As one of the newest items to come across the BikeRumor work bench, this DT Swiss beauty is destined to be part of one of our next test mules which ultimately should serve as the test platform for the new Shimano XT group. Considered an all mountain fork, this particular EXM 150 boasts 150mm of travel, a QR15 thru axle, tapered steerer tube, along with DT Swiss’s standard reverse arch design.
Ultimately, our goal is to build a fairly light weight all mountain rig, that doesn’t sacrifice any durability to get it there. How is the EXM going to factor in?
Find out after the break!
Like all DT Swiss suspension forks, the EXM utilizes a now familiar reverse arch that was initially acquired when DT purchased Pace suspension back in 2006. However, while the carbon lowers retain a similar arch to the original Pace forks, the magnesium lowers, like the ones seen here, were given a face lift in 2009 giving birth to the “Torsion Box”.
Obviously, the first thing you notice about the Torsion Box is the shiny, polished cover that not only adds some cosmetic flair to the fork, but it also keeps the arch sealed. You’ve been there, with a lot of forks after a muddy ride, the pockets inside the fork arch are packed with mud which adds weight and makes it difficult to clean. The inside of the Torsion Box holds similar hollow cross bracing as many arches, yet it is sheltered from the elements via the bonded cover.
While the EXM isn’t the high zoot, full carbon affair that DT has been known for, it certainly isnt’t heavy. Coming in at 3 lbs, 13 oz, or 1730 grams, the EXM is certainly up there with the lightest of 150mm, tapered, 15mm thru forks (fork was measured with an uncut steerer and 15mm axle installed). I’m happy to report DT Swiss claims the EXM to be 1770g, meaning real world weight beats that figure by 40 grams. While it isn’t much, I’m always happy to see a product lighter than claimed, than vice versa.
In order to take care of QR thru axle duty, DT Swiss employs basically a larger version of their RWS QR skewers. Simply turn the lever clockwise until tight which secures the wheel, and depressing the red button lifts the lever from the ratchet mechanism, which allows you to position the lever wherever you would like and snap it back in place.
Clearly, from this viewpoint you can also see the nicely machined blue compression knob which, like all of the adjustments on the EXM, are nicely detented to hold your adjustment. Having read a few reviews of older DT forks where riders complained of the knobs being moved unintentionally due to a lack of detent, this absolutely appears to be addressed, the result of which are some of the nicest feeling controls out there.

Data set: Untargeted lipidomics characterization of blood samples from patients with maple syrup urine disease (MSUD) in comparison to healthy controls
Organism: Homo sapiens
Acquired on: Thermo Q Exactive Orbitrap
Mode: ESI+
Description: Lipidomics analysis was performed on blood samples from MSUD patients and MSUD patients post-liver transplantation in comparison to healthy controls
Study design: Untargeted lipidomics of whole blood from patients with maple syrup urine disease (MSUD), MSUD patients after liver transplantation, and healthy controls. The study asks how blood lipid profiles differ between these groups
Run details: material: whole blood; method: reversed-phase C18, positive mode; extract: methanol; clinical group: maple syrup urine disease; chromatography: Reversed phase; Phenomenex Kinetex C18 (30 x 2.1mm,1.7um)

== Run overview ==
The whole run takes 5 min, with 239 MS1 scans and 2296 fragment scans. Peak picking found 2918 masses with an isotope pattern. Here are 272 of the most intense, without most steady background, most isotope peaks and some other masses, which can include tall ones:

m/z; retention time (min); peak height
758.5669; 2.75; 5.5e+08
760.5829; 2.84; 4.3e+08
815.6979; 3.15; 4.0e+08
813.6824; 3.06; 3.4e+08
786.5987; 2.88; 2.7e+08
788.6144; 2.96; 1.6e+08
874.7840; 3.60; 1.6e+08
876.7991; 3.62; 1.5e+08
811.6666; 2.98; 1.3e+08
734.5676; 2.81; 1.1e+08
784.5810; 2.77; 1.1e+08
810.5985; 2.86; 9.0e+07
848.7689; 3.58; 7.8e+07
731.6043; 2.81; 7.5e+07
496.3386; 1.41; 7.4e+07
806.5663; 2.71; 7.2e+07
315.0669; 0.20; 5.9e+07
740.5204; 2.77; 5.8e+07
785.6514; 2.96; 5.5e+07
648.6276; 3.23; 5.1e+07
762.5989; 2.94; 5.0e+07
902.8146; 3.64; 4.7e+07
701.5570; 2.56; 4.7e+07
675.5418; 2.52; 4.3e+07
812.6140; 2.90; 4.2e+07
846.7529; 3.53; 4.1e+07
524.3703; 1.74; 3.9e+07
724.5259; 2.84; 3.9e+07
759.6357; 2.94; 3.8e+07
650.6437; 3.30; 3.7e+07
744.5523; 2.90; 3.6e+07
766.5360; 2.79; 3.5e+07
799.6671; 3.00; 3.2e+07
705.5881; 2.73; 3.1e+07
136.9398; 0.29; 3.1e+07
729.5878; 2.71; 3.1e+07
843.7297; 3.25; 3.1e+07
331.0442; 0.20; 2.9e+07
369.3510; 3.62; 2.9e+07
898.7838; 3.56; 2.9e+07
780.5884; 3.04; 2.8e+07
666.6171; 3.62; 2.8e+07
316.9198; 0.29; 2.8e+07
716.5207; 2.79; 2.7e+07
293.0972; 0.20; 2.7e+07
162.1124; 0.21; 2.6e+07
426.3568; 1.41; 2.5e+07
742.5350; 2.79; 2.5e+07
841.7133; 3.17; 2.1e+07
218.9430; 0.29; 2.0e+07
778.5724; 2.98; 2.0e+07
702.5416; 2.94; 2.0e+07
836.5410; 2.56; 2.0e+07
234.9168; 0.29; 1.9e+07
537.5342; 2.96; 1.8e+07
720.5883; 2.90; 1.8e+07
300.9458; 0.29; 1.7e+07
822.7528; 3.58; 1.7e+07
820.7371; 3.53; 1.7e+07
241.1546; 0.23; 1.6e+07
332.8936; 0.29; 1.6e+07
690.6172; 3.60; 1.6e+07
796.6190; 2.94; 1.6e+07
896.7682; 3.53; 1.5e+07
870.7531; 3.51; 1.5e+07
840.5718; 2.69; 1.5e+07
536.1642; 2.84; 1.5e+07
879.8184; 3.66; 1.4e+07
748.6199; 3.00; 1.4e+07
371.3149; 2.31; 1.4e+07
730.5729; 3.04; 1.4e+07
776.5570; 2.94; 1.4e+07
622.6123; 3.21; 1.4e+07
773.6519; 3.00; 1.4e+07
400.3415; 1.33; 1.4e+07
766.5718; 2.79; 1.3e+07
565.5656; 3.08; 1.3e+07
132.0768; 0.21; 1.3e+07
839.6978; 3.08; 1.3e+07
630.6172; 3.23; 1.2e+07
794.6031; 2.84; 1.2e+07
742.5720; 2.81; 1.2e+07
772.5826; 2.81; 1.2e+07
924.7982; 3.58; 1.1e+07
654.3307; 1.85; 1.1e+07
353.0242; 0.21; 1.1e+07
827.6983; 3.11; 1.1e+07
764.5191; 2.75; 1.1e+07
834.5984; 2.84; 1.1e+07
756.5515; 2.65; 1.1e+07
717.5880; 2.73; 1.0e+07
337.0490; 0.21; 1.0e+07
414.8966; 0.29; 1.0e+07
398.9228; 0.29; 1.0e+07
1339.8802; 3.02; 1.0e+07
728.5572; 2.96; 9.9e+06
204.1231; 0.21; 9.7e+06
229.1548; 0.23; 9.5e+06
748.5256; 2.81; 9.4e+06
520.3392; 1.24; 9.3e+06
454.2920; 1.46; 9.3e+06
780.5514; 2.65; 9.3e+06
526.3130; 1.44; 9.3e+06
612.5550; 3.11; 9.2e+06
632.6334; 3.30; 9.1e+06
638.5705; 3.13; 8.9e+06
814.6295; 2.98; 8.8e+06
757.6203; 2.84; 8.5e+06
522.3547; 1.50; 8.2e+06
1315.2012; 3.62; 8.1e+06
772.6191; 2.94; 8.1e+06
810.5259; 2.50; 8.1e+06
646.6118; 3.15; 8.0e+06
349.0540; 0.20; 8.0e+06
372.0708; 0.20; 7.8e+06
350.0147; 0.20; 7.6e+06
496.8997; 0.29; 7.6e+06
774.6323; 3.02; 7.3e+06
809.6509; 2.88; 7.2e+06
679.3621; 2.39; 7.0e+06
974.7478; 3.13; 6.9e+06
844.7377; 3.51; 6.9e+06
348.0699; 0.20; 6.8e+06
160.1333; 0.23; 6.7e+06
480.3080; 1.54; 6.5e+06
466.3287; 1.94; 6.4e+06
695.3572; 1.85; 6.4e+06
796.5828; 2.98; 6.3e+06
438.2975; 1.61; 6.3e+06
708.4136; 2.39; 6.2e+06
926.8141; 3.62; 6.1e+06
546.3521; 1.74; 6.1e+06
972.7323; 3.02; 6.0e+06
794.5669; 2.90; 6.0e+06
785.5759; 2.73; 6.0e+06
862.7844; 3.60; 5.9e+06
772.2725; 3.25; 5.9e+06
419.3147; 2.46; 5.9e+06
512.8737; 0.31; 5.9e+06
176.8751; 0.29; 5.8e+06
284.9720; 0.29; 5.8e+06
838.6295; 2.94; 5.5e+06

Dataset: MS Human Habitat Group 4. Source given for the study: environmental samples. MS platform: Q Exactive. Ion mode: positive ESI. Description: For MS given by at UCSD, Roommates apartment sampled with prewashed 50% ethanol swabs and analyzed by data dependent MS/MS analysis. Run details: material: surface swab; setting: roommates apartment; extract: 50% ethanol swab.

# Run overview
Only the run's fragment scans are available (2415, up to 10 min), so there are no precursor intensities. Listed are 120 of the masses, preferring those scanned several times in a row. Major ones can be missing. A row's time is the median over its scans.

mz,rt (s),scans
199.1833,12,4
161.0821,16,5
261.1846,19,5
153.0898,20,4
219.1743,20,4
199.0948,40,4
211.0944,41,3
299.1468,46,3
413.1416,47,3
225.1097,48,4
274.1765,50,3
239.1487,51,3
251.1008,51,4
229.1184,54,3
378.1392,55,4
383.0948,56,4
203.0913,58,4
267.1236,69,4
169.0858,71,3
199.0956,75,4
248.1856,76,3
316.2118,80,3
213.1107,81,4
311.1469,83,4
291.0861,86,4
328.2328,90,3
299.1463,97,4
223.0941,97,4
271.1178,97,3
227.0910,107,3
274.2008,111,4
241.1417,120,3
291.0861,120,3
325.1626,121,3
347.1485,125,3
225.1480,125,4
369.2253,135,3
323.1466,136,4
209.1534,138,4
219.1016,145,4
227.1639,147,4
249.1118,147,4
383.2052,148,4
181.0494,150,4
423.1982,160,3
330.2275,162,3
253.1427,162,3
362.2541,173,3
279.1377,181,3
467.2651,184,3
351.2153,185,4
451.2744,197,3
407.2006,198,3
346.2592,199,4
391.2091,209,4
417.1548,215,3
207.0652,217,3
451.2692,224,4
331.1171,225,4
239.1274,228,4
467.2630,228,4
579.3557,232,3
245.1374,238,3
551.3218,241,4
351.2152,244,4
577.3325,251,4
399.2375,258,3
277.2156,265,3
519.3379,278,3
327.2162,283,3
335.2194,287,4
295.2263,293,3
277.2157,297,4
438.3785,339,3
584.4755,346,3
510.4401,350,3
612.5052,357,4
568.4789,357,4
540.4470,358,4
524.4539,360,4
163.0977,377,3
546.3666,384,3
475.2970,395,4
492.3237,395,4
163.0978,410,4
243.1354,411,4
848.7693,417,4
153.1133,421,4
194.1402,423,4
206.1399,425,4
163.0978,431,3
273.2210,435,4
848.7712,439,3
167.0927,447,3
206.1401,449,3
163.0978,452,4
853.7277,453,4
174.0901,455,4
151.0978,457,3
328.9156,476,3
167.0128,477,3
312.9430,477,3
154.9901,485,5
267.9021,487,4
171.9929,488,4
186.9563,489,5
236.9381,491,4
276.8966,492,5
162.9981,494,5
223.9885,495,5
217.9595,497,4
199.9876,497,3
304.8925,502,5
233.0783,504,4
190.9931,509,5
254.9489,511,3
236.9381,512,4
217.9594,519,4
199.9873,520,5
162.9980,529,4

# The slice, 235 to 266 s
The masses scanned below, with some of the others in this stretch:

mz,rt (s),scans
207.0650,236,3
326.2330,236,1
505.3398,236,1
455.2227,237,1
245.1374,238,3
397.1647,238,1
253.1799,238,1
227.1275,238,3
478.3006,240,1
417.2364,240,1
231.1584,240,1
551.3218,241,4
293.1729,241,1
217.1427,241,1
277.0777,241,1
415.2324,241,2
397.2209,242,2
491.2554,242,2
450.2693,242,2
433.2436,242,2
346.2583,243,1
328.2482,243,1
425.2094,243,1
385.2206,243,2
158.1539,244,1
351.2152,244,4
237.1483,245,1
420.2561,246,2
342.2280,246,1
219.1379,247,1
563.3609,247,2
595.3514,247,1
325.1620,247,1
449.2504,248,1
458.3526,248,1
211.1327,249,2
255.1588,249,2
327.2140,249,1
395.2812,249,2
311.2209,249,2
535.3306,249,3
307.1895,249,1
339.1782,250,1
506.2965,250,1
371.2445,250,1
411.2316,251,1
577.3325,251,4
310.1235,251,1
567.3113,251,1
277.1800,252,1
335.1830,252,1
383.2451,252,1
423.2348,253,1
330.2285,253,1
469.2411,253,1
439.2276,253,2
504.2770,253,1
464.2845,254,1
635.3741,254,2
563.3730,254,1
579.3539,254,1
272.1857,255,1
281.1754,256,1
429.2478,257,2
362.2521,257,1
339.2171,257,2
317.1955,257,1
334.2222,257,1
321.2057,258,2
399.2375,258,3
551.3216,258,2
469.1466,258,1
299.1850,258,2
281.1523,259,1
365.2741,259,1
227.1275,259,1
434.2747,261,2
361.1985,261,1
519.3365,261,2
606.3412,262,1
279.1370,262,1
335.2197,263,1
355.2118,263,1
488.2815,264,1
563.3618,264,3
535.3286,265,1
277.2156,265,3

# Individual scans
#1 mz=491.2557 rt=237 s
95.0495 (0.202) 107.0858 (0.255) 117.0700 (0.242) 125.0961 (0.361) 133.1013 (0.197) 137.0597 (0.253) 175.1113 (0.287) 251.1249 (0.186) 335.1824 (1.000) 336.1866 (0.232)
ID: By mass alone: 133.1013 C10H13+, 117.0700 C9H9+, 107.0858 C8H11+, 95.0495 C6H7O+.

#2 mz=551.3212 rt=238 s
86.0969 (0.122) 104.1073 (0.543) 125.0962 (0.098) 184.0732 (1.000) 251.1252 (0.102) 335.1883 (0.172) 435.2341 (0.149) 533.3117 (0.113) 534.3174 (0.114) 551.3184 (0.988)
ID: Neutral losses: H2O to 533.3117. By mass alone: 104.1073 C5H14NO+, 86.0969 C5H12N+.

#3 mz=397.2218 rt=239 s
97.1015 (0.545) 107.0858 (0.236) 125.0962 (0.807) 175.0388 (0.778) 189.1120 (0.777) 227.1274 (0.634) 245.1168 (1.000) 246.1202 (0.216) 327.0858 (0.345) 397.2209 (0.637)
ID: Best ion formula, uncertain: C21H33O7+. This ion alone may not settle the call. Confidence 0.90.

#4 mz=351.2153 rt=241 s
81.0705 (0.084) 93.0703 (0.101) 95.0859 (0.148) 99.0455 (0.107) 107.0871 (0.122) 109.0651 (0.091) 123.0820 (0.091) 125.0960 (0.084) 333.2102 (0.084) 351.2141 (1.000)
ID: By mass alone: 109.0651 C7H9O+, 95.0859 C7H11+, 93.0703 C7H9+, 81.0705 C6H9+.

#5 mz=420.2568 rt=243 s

Like most lightweight forks these days, the EXM is an air fork which features DT Swiss’ ABS, or Auto Balancing Spring. Like some other Dual Air springs on the market, the EXM uses one air valve to inflate both positive and negative air chambers automatically adjusting for a perfect balance.
Obviously, there are many different travel adjust systems on the market, but for DT Swiss it comes in the form of Launch Control II. Although in reality, Launch Control is less of a travel adjust and more of a climbing aid. By simply pushing down on the red knob, the fork’s rebound circuit is closed causing it to drop in travel. Riding will continue in this manner, unless an impact larger than the adjustable threshold is reached, which causes the fork to return to its full 150mm travel. The Launch Control threshold is adjustable and includes 5 settings for tuning how large of an impact with open the fork up. Giving the red knob a slight tug will also cause the fork to exit Launch Control. The red knob also serves as the rebound adjuster, again with a precisely indexed 14 positions of damping.
Hopefully the EXM will be bolted up to a frame sooner, rather than later so we can get you some first ride impressions. So look for that as well as a full long term review in the near future!